I have two healthy front teeth. The rest of my upper teeth are gone. I have been wearing two partial dentures but it has been suggested I would be more comfortable by extracting the last two upper teeth and replacing everything with a single complete upper denture. Though, I’m not sure if it will make a difference I will also add that I have an underbite. I can’t get a dentist to give me a real opinion. Right now, I can still eat just using those two teeth.
With everything I say here bear in mind I haven’t actually examined you so I’m going just based on principles of dentistry in generalities. In order to give a firm recommendation, I would need to examine you and do some x-rays.
In most cases, it is always better to retain natural teeth. In cases where that isn’t a good idea, dental implants are the best tooth-replacement option. I am going on the assumption that you are on a tight budget and that is why you are asking about dentures. They have quite a few problems, so if you are at all able to financially, implant-supported dentures would be a much better option for you. These place four to six dental implants then anchor your denture to them.
For the sake of sticking to your question, let’s assume you can’t get implants. Having an underbite and eating on just those two teeth is putting a ton of stress on those last two upper teeth. Even worse, it will also be adding to the stress of your lower teeth. It is extremely important to save your lower teeth for reasons we’ll go over momentarily.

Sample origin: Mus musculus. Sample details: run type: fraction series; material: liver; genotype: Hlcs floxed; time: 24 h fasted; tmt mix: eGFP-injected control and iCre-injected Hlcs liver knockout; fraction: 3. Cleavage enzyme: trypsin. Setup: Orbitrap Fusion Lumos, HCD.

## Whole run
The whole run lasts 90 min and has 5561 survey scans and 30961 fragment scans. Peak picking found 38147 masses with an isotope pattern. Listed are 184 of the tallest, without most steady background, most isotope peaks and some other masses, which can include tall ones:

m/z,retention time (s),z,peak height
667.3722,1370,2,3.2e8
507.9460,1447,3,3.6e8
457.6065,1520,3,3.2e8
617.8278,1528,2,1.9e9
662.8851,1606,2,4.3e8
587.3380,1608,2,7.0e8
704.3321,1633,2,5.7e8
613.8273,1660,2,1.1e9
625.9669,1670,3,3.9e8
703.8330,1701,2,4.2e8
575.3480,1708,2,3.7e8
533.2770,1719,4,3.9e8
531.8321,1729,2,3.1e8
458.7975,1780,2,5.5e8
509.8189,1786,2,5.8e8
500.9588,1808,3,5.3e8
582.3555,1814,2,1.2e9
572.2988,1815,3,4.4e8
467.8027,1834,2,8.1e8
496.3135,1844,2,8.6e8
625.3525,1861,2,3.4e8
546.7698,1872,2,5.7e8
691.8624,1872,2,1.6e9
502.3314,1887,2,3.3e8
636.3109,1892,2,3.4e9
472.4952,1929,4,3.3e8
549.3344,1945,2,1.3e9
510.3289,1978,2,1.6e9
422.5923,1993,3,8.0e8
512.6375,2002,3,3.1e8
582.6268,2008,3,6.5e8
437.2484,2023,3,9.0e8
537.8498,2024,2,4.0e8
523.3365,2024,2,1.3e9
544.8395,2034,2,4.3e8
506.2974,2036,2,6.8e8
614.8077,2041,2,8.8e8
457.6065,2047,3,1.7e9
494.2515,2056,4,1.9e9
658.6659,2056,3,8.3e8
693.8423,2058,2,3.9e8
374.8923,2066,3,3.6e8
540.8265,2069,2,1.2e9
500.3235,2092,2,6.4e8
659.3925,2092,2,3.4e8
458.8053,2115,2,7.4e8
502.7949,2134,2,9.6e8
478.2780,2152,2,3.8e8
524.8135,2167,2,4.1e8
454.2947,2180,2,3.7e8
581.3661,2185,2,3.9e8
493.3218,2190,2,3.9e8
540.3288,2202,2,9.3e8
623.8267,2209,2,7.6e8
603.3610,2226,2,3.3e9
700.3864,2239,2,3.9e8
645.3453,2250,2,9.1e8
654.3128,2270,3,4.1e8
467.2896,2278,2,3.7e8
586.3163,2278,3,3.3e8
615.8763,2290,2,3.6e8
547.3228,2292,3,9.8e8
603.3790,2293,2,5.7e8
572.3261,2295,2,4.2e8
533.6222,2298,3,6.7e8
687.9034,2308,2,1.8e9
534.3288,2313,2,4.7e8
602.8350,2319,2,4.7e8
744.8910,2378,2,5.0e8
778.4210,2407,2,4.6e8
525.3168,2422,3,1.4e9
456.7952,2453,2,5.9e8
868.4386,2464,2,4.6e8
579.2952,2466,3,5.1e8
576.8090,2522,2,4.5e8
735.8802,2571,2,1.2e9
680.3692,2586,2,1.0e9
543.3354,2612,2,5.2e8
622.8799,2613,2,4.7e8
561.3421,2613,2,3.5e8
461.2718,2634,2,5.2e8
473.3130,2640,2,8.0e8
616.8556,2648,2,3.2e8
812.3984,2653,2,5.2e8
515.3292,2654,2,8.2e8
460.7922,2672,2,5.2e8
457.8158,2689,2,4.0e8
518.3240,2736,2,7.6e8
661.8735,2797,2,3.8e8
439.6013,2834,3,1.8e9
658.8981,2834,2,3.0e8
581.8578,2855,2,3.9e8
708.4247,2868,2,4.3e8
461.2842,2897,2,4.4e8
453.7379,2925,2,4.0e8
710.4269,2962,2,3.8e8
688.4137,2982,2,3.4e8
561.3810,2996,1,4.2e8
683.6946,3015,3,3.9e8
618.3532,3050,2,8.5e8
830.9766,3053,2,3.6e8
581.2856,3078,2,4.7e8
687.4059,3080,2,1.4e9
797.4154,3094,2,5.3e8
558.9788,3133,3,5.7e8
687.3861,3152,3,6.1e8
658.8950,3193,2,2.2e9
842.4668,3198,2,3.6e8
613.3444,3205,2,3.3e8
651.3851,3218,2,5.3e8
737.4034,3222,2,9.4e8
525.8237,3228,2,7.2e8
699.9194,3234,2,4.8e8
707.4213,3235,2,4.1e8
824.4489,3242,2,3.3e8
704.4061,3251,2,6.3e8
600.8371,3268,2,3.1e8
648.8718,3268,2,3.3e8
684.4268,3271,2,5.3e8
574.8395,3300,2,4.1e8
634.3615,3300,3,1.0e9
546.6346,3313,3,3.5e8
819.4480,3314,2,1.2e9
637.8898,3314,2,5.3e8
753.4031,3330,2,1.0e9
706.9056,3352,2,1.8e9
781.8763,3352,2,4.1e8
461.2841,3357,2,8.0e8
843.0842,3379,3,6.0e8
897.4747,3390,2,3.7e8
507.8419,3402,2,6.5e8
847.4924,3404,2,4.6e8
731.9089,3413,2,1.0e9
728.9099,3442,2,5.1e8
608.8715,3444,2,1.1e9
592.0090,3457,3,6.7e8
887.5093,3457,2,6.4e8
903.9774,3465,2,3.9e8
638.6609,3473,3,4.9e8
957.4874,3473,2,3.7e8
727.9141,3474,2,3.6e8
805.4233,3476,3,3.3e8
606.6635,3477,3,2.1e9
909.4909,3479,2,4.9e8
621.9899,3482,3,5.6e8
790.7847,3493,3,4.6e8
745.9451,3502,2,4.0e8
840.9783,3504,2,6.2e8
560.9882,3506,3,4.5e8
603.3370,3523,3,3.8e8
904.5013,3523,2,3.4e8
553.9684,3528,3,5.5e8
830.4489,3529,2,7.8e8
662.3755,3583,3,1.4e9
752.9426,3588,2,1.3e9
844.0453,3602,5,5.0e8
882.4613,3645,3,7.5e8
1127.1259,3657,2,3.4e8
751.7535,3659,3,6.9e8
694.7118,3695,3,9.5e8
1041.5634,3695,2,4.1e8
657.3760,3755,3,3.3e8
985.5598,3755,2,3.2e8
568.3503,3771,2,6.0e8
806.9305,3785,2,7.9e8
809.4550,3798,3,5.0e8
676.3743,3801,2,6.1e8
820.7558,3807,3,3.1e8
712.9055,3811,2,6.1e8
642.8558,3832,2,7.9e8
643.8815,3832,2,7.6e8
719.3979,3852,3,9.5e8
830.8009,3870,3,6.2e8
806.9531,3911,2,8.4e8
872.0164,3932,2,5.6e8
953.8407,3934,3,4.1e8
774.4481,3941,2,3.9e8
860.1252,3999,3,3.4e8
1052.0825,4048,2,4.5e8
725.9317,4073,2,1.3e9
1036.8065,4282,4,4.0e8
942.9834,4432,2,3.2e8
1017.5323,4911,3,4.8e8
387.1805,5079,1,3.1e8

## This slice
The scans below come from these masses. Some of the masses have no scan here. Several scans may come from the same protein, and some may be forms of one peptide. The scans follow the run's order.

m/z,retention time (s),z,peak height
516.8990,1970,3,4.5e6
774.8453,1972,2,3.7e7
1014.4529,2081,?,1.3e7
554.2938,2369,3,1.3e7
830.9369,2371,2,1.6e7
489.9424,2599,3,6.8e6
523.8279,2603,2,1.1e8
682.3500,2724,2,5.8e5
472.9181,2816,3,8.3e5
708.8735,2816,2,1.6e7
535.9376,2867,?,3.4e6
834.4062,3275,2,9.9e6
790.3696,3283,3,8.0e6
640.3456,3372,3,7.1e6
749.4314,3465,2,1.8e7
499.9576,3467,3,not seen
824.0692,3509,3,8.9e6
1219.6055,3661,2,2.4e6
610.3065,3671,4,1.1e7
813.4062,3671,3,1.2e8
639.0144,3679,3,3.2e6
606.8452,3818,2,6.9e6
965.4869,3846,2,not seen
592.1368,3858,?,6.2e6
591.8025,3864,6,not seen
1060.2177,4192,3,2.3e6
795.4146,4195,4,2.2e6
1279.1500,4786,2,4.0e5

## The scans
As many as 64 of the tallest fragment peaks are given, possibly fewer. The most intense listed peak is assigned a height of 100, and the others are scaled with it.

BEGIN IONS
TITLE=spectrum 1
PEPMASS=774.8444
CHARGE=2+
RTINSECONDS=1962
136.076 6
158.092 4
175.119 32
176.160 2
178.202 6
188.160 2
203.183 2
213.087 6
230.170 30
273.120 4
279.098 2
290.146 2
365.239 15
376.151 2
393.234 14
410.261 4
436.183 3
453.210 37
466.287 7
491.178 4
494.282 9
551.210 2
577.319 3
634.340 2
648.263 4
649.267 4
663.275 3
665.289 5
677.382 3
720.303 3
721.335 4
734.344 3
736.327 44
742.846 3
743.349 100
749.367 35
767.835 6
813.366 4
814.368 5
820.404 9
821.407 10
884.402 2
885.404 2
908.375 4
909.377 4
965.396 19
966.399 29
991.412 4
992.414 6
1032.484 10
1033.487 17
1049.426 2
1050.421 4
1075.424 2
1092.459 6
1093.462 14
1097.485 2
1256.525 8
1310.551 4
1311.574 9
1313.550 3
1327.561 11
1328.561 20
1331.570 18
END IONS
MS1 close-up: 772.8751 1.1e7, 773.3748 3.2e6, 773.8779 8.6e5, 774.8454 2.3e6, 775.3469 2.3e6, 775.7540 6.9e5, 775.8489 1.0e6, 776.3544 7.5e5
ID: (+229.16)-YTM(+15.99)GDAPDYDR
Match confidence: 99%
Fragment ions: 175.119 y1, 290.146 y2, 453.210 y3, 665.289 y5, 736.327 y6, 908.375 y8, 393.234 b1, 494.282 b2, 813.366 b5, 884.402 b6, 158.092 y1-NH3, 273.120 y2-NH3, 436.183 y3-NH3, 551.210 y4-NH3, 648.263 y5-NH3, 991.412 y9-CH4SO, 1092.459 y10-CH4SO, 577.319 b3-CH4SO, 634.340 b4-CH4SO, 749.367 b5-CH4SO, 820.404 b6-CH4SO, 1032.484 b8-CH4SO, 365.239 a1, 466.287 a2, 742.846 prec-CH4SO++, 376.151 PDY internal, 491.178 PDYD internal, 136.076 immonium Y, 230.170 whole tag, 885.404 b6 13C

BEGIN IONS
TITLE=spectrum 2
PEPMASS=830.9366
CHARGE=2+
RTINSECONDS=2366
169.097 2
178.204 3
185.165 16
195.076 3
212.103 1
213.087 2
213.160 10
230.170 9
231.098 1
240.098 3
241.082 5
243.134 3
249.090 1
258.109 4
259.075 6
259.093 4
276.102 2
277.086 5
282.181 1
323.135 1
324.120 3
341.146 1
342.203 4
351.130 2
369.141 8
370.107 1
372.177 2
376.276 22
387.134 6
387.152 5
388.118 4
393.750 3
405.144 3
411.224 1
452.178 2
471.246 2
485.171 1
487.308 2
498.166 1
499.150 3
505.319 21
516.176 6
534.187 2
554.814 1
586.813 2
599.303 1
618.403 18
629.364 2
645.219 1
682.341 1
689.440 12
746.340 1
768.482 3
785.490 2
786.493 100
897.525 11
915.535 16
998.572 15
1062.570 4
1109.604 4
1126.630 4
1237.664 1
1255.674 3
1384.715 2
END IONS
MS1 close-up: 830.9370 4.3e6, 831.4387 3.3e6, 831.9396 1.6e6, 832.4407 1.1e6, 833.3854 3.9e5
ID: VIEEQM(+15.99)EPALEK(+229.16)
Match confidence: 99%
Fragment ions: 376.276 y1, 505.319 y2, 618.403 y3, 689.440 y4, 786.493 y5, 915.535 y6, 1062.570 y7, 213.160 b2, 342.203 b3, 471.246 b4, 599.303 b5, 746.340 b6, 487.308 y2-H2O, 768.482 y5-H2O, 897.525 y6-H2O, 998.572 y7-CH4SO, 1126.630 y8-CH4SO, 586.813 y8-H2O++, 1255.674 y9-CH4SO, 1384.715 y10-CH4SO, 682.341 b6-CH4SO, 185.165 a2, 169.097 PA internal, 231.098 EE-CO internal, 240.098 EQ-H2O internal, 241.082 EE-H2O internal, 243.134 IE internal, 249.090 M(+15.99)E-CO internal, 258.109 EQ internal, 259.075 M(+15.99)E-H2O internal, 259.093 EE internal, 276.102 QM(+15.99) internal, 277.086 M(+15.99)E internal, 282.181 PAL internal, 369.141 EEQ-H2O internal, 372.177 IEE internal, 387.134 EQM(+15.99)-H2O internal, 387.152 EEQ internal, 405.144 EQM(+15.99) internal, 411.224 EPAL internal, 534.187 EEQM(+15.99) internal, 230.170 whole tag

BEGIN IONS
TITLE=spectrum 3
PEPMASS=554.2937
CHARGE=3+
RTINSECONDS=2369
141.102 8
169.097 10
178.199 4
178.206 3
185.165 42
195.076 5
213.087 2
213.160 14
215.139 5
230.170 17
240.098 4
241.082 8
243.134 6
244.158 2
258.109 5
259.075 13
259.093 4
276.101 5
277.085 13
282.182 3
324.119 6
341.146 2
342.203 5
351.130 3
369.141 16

In your particular case, I think extracting those last two upper teeth and getting complete upper dentures will be an acceptable option for you. You will have more security when you chew not having partials trying to work around your two front teeth. Additionally, the acrylic teeth used in dentures will be easier on those lower teeth when you eat.
The Importance of Your Lower Teeth
While your upper dentures are held in by suction, your lower dentures just sit on the ridge of your lower jawbone. Even the best fitting dentures will reduce your chewing capacity by 50%. Even worse, the moment your teeth are removed, in an effort to be efficient with your body’s resources your body immediately begins to resorb the minerals in your jawbone to use elsewhere in your body.
After about ten or more years, you will no longer have enough jawbone left in your body to retain your dentures. This is known as facial collapse. If you can’t keep lower teeth, then dental implants can help to trick your body into thinking you still have teeth there and thereby protecting your jawbone.
This blog is brought to you by Marietta Dentist Dr. Cristi Cheek.